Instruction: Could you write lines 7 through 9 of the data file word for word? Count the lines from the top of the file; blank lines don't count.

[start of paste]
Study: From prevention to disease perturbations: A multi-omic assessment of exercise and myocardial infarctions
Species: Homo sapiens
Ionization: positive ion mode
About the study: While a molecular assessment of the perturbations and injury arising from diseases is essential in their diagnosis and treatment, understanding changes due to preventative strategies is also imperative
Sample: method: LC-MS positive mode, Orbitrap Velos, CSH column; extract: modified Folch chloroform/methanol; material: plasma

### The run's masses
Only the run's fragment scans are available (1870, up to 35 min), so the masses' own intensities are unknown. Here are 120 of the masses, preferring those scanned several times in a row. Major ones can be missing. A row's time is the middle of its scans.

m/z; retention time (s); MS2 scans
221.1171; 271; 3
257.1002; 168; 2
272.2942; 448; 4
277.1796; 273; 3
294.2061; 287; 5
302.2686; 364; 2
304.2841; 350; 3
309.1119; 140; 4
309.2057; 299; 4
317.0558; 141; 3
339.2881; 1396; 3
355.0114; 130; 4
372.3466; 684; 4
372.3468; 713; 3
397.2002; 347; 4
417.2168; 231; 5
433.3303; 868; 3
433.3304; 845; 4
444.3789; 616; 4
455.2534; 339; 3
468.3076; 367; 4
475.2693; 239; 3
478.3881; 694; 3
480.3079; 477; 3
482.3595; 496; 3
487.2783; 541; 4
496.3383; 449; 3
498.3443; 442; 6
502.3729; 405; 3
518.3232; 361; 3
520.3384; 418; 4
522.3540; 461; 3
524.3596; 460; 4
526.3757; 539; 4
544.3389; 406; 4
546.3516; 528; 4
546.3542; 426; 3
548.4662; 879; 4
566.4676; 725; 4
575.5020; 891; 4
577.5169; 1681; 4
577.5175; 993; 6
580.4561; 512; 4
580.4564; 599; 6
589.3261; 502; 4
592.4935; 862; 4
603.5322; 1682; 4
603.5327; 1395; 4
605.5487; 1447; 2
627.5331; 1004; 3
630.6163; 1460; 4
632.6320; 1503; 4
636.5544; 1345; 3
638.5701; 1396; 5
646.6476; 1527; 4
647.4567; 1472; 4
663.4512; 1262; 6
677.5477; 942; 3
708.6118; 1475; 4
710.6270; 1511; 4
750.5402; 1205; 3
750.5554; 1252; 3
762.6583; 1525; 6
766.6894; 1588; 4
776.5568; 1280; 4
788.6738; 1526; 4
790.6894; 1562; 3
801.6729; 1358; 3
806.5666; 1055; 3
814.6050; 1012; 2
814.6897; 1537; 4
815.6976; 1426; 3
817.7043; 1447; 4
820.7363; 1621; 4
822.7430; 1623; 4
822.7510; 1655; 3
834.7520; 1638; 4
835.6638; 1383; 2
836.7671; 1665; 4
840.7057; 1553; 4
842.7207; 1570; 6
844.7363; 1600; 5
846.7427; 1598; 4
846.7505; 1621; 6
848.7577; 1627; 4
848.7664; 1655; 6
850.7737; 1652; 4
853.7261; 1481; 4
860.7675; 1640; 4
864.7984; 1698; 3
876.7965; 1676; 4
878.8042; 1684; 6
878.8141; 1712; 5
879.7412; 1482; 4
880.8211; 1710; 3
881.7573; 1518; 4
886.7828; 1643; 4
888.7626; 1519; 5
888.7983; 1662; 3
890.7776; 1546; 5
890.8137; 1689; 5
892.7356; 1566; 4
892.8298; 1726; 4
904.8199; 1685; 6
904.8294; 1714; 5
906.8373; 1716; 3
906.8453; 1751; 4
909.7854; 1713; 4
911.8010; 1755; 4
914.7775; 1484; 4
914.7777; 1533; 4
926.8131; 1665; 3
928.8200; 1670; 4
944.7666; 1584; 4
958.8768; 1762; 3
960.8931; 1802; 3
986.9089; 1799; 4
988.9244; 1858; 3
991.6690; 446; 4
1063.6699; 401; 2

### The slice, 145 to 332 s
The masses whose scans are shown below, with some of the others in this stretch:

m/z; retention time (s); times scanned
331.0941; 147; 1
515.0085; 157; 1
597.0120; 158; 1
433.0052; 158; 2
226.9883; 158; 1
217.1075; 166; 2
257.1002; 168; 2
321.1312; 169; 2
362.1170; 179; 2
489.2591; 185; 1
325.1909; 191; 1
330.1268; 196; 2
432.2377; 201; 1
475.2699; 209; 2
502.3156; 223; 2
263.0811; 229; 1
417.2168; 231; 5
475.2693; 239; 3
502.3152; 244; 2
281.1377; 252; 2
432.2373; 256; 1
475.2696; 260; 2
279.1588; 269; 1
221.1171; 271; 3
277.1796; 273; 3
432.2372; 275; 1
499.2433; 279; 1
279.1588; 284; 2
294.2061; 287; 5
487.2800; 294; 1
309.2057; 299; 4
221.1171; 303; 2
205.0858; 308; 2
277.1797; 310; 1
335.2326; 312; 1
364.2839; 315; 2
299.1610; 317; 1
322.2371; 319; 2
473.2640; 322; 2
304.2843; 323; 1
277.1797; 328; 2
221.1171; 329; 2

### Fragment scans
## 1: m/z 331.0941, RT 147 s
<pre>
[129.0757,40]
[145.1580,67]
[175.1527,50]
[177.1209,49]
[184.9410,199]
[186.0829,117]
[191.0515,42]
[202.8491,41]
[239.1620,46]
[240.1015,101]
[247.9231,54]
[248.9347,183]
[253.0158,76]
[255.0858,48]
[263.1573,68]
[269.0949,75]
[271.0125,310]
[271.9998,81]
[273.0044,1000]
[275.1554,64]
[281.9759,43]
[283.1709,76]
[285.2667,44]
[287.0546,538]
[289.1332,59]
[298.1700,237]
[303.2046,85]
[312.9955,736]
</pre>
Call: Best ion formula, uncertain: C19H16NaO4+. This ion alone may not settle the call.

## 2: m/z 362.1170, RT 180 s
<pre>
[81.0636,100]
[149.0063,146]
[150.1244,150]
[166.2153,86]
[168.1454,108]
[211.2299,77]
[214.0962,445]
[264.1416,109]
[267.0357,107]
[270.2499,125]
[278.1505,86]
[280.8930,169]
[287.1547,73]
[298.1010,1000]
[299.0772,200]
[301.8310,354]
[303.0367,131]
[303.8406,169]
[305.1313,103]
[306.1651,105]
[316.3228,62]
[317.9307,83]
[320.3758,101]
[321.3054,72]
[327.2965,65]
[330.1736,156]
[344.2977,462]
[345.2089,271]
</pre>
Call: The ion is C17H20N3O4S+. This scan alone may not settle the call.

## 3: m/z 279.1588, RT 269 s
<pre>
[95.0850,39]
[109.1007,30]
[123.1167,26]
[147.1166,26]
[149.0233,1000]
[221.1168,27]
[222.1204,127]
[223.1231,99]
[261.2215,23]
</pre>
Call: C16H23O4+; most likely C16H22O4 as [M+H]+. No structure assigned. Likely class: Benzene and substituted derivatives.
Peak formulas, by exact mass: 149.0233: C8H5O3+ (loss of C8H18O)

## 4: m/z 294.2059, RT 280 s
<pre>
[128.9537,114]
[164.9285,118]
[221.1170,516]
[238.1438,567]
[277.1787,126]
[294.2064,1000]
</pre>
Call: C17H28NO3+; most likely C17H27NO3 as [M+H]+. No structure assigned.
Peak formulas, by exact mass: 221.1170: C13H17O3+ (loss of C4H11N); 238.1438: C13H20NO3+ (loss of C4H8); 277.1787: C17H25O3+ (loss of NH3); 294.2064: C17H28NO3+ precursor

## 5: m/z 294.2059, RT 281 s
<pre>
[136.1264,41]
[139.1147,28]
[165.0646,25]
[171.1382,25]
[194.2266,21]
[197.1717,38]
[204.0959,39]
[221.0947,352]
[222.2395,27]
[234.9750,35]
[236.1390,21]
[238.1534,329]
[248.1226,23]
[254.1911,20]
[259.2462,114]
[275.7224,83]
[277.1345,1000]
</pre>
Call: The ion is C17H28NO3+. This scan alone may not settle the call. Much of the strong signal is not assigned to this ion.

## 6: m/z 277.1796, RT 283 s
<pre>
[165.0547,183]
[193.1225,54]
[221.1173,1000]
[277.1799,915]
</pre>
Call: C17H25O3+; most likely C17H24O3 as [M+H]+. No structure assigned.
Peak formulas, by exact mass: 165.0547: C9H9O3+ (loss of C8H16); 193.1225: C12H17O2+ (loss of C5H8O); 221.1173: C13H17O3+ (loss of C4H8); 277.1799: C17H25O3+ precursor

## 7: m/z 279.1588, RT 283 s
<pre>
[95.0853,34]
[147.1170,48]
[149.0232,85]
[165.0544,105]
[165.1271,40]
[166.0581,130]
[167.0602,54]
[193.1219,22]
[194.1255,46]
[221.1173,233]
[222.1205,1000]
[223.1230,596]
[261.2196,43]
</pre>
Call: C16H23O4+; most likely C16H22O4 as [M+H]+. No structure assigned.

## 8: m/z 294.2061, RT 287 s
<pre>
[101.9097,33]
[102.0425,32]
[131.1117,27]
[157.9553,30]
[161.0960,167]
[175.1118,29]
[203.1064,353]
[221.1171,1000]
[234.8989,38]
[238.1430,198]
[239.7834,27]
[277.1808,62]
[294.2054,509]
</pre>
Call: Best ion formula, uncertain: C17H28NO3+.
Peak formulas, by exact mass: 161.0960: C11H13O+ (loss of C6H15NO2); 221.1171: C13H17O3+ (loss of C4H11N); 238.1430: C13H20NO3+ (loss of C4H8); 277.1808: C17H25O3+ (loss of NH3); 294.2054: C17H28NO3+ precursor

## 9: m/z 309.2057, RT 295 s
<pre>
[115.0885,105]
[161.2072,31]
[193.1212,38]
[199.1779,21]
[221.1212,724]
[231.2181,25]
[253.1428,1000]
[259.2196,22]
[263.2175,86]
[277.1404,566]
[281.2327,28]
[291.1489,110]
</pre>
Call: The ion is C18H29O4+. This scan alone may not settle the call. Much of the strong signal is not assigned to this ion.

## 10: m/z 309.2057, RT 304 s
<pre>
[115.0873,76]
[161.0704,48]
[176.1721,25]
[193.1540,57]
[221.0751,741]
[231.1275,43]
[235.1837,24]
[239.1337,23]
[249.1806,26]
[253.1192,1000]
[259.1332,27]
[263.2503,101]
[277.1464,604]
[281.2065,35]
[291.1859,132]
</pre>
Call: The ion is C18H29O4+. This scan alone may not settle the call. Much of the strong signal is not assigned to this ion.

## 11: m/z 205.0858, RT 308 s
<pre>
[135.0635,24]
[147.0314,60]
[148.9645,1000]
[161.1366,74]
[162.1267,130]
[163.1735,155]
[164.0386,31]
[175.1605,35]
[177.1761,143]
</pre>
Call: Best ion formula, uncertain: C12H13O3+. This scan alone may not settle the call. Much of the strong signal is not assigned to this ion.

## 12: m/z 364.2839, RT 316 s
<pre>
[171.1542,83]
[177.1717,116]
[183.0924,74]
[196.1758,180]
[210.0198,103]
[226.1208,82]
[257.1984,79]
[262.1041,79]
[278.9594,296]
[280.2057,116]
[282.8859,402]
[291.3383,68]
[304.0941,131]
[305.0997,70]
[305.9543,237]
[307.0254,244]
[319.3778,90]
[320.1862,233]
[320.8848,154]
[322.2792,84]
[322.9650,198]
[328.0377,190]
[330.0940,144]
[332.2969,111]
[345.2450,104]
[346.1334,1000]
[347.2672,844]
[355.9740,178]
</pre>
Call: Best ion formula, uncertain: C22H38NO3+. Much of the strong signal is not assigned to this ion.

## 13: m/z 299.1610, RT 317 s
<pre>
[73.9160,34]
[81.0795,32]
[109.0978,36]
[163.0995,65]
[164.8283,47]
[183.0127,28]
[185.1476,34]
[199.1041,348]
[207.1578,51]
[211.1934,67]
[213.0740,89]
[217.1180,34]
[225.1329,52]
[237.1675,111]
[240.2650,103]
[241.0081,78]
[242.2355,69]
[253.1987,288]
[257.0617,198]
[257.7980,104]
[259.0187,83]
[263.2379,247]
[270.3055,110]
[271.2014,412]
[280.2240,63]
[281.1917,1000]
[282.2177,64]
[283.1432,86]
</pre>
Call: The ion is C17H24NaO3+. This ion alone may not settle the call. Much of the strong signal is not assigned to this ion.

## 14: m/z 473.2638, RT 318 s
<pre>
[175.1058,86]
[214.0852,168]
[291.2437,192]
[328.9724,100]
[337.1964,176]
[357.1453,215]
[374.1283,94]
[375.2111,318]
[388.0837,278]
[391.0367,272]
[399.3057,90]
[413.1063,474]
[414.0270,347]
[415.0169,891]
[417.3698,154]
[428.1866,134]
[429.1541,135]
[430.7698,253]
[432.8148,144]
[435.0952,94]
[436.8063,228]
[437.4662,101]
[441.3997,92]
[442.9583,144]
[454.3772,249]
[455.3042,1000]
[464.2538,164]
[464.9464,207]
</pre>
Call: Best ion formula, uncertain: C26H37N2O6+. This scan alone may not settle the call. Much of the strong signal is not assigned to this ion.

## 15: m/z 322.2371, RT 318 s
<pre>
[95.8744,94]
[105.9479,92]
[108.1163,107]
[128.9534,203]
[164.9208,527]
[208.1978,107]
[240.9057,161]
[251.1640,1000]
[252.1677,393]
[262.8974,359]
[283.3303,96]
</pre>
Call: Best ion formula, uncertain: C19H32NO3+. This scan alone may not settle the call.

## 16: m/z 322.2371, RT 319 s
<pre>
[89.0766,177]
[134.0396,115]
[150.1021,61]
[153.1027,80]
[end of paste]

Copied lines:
Only the run's fragment scans are available (1870, up to 35 min), so the masses' own intensities are unknown. Here are 120 of the masses, preferring those scanned several times in a row. Major ones can be missing. A row's time is the middle of its scans.

m/z; retention time (s); MS2 scans
221.1171; 271; 3